SENATOR LITTELL: Hit the button so the red light's on. Red means go. (witness complies)
MR. GARDNER: I have some testimony that I would like to offer to the Committee. I believe that Dick Ginman would like to make some remarks after I've completed.
SENATOR LITTELL: Okay, go right ahead.
MR. GARDNER: My name is Frederick Gardner, and I have been a resident of East Amwell Township for 15 years. Last year, my wife and I donated the development rights on our 56-acre farm to the State of New Jersey. I also serve on the five-person Township Committee and on the East Amwell Planning Board. Both as a private citizen and as a public servant, I would like to express my strong support for a predictable, continuing source of funding for farmland preservation.
When my wife and I donated our development rights to the State, we made a commitment based on the hope and expectation that sufficient land will be preserved from development in our community to provide a lasting base for its farming economy and rural character. We are fortunate that we were able to afford to give our development rights. While we board horses and raise sheep, we do not depend on our farm either for our livelihood or as a retirement asset. It is different with our full-time farming neighbors. They look to their land both as a productive asset and as a financial asset. Without the Farmland Preservation Program, those two aspects of the land would be in conflict. The Program is the means by which a farmer can deal with this conflict by being able to realize cash from his land while maintaining its usefulness for agriculture. As I will detail in a few minutes, many of our neighbors have gratefully taken advantage of the ability to sell their development rights under the State Program and many more would like to do so. If we can accommodate them, we will be well on the way to assuring that agriculture will remain viable in East Amwell for the foreseeable future.
East Amwell Township is bordered on the west by townships such as West Amwell and Delaware, which are largely agricultural. To the north, south, and east, however, the neighboring townships have become primarily suburban with a scattering of surviving farms. We, therefore, represent either the first line of defense for farming in the midsection of the state or the point of entry for its destruction. We are determined to remain the line of defense, but we need the sort of help that the legislation in front of you today can provide.
East Amwell comprises about 28 square miles, or just under 18,000 acres. About 12,000 of those acres, or two thirds of the total, are in farmland assessment, a strong enough percentage so that farmers can still carry on their activities and move their machinery around the roads with the active and friendly support of the rest of the 4300 residents. One thousand eight hundred and seventy-three of those acres, or a bit over 10 percent of the total, are in permanently preserved farms now. One thousand six hundred and sixty-seven acres have been preserved under the State Program at a total cost of $9.9 million, of which 1.3 million was borne by the Township. The remaining 206 acres are on land where the development rights have been donated to the State or to conservation organizations. An additional 449 acres are enrolled in the eight-year voluntary program. That is a good start and a good investment in the future. But it will become a far better investment if we can consolidate it with additional farmland preservation and increase the nucleus of substantial farms around which a continuing farming economy can be based.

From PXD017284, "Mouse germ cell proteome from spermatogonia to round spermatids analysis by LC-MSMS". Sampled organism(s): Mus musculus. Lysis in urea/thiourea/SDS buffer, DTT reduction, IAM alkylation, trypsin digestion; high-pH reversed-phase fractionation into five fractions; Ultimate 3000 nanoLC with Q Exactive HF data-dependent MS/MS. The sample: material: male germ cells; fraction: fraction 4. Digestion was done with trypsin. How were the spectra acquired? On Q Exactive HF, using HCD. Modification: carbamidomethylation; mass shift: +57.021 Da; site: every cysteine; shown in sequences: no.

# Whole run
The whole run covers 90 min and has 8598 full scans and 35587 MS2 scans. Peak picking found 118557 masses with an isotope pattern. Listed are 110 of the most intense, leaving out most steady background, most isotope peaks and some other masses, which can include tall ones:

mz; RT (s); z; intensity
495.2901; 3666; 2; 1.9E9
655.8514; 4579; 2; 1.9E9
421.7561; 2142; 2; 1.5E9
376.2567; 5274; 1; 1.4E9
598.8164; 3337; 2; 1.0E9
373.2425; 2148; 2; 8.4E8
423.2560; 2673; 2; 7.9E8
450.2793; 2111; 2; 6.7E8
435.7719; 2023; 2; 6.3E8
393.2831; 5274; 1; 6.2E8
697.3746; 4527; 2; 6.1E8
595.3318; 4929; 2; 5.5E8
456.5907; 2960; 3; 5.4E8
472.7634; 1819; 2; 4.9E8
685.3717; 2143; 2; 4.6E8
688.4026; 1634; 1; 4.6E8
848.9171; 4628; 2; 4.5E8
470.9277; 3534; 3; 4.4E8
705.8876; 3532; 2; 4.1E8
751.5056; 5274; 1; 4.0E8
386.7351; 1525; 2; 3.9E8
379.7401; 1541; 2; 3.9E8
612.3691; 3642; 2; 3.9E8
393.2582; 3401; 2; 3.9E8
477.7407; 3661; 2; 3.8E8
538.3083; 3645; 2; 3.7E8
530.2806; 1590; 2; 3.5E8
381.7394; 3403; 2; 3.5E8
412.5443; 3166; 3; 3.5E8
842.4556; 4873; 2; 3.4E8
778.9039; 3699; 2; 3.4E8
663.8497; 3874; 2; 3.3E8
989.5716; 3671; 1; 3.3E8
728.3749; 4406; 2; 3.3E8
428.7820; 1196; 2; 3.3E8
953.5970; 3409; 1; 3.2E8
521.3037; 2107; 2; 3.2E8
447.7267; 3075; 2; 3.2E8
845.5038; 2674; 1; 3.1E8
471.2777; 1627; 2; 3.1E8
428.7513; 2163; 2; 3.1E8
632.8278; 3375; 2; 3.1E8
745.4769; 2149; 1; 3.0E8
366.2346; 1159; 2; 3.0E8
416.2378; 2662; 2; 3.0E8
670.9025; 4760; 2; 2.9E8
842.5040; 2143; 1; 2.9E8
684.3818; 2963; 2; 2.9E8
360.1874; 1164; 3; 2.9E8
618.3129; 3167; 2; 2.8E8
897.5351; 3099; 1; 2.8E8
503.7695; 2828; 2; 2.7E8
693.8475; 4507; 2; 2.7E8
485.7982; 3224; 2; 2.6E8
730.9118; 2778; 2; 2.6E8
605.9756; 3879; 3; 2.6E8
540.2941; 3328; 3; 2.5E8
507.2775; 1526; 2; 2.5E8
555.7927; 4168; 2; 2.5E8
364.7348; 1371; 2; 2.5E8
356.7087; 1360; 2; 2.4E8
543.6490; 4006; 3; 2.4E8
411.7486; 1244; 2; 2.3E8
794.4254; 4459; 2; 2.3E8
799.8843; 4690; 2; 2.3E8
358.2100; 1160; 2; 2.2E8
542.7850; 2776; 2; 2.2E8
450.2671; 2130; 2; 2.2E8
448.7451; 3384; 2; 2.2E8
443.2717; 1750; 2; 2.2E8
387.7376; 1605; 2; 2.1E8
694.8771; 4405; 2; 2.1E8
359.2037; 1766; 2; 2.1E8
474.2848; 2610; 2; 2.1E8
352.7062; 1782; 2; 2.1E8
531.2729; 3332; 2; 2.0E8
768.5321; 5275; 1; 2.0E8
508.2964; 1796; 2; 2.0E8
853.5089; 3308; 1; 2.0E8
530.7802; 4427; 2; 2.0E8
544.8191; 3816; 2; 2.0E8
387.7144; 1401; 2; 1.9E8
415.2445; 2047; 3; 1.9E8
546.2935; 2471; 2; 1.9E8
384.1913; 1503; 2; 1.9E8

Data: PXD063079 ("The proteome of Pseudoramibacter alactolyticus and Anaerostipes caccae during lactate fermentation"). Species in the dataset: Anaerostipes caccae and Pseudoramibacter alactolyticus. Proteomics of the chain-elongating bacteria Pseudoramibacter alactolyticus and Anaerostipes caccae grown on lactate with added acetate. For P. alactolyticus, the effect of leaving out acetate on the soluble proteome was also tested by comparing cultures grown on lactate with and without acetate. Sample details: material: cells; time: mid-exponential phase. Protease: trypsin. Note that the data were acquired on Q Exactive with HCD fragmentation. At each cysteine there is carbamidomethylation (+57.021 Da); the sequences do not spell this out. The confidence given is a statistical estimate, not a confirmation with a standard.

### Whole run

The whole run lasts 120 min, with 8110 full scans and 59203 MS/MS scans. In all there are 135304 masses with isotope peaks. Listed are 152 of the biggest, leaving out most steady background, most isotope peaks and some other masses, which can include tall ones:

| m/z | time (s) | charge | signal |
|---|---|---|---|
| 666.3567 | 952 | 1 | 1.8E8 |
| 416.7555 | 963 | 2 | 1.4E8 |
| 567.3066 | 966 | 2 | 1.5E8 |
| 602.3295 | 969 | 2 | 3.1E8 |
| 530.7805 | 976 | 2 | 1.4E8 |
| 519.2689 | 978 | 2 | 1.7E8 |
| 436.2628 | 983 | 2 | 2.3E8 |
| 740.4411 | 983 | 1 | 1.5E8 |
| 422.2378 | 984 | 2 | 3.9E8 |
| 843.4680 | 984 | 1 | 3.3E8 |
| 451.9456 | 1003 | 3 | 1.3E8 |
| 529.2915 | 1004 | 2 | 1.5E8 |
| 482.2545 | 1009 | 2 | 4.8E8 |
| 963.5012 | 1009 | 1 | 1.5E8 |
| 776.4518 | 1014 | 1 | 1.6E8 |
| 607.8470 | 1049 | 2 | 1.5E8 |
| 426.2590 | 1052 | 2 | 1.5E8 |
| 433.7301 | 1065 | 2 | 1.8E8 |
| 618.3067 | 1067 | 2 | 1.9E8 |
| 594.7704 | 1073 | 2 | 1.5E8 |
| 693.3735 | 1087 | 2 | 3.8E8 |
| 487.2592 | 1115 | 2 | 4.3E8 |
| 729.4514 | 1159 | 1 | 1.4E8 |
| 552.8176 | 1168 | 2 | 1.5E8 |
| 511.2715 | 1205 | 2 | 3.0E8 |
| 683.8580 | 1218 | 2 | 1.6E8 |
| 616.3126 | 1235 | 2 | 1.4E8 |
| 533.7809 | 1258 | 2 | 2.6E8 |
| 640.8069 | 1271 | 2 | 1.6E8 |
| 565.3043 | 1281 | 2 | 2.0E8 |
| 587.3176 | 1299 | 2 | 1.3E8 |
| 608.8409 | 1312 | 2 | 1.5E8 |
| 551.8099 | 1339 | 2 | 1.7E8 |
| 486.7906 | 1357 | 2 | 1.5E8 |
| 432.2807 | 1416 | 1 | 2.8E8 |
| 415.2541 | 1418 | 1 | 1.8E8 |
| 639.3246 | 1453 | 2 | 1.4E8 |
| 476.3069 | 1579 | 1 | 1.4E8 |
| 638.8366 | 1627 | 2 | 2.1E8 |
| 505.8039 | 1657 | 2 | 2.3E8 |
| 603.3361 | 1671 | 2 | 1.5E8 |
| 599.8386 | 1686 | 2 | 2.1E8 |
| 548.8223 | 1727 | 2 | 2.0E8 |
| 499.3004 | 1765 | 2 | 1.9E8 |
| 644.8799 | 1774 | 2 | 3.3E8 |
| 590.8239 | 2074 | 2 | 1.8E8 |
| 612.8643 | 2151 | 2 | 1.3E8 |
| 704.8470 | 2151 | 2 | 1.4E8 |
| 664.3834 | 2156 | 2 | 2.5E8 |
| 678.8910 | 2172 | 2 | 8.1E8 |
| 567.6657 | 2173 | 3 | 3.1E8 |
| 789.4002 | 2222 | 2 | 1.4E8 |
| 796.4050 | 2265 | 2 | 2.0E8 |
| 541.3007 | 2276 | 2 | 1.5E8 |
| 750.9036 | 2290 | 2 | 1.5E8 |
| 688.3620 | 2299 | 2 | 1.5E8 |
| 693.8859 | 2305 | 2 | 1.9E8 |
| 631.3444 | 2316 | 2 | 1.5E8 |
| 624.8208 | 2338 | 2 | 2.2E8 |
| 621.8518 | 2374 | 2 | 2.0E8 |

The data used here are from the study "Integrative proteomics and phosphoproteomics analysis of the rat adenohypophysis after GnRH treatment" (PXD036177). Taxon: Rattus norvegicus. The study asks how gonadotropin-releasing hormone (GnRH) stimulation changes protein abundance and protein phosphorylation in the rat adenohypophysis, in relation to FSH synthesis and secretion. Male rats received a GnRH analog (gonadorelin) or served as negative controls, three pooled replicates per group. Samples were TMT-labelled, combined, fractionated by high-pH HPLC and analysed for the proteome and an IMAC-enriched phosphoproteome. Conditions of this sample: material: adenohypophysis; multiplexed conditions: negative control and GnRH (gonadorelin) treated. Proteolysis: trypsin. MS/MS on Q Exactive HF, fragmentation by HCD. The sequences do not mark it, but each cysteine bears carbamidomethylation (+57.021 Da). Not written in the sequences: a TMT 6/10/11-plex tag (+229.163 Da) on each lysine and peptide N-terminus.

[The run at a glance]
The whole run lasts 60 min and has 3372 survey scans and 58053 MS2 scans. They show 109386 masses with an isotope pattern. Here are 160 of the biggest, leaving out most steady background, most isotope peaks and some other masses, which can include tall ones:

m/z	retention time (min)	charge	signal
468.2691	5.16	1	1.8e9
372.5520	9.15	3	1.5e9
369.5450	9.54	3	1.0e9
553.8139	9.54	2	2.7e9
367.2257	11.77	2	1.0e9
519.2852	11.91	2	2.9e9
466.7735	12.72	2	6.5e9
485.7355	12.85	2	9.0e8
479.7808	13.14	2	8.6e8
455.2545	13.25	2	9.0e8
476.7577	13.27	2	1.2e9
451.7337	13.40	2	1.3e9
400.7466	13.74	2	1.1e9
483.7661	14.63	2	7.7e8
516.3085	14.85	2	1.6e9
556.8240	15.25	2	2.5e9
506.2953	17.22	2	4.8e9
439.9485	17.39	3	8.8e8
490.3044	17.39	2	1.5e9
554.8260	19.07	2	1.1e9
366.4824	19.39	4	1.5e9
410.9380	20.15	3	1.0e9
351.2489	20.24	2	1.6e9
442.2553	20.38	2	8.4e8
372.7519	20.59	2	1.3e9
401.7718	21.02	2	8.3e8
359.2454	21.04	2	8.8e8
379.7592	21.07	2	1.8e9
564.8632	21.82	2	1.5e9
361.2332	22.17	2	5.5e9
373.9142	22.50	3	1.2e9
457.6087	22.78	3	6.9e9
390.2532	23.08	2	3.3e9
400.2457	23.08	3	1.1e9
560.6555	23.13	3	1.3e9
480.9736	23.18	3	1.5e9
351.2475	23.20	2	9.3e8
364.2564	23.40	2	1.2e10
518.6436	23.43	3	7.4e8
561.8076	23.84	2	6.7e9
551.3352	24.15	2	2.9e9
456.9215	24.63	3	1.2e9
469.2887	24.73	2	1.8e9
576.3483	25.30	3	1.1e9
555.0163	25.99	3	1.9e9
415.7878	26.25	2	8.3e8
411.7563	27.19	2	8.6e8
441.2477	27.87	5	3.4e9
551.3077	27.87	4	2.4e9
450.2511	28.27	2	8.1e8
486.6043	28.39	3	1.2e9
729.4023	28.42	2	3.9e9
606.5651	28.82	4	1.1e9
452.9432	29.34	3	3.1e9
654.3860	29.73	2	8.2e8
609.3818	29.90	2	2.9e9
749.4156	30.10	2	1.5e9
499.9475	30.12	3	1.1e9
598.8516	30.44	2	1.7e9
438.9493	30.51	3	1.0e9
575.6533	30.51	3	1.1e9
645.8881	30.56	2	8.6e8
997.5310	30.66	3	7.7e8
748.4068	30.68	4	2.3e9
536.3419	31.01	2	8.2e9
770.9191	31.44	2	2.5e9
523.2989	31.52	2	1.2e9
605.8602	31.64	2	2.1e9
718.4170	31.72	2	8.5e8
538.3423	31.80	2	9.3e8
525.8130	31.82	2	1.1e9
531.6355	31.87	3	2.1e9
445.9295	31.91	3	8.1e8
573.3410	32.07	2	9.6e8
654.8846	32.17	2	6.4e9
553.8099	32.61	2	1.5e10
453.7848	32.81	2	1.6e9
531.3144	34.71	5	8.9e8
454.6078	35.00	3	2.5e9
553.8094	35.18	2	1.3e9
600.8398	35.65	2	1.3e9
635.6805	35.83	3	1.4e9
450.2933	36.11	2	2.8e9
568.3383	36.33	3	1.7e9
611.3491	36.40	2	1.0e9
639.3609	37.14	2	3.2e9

East Amwell is planning the next stage of its Farmland Preservation Program. We have contacted all owners of 50 acres or more -- about 40 of them -- and assessed their degree of current interest in a variety of contractual arrangements under which the Township would underwrite the entry of their land into the State Program. This means that East Amwell would bear the risks of waiting for a slot on the county's annual list of top-ranked farms, of bidding down to improve the ranking at the State level, and of potentially missing the final State cut. The owners of approximately 500 acres have expressed a definite wish to participate, and those of another 500 have expressed strong interest. More will come forward if they see the Program working.
We feel we are doing responsible planning by working with our farmers in this manner. We are willing to assume the risks of waiting for funding and for bidding down, but the risk that there might not be a State Program to compete for is one that a township of our size simply cannot afford. Farmland preservation is a long-term investment. As such, it deserves both long-term planning and long-term funding.
SENATOR LITTELL: Thank you, Mr. Gardner.
Mr. Ginman, East Amwell.
R I C H A R D G I N M A N: Gentlemen, I only have a short addition to what Fred has to say. I'm a retired State Planner, if you will, so I have plenty of time to take advantage of some of the things Fred has provided us in the community, the ability to experience and enjoy some of that open space. And, in fact, we have a local program where there are, in fact, trails devoted to hikers like myself. But the point I want to make this morning is that having been a State Planner with the State just about the time the Green Acres Program started; through the development of the Hackensack Meadowlands Development Commission; the blueprint commission on New Jersey Agriculture; the Pinelands Commission; the State-developed guide plan; and having served 15 years on the local East Amwell Township Planning Board, I can point to one thing that is consistent in all of those, and that is, the need for a constant funding source to provide for the open space that all of those planning efforts require.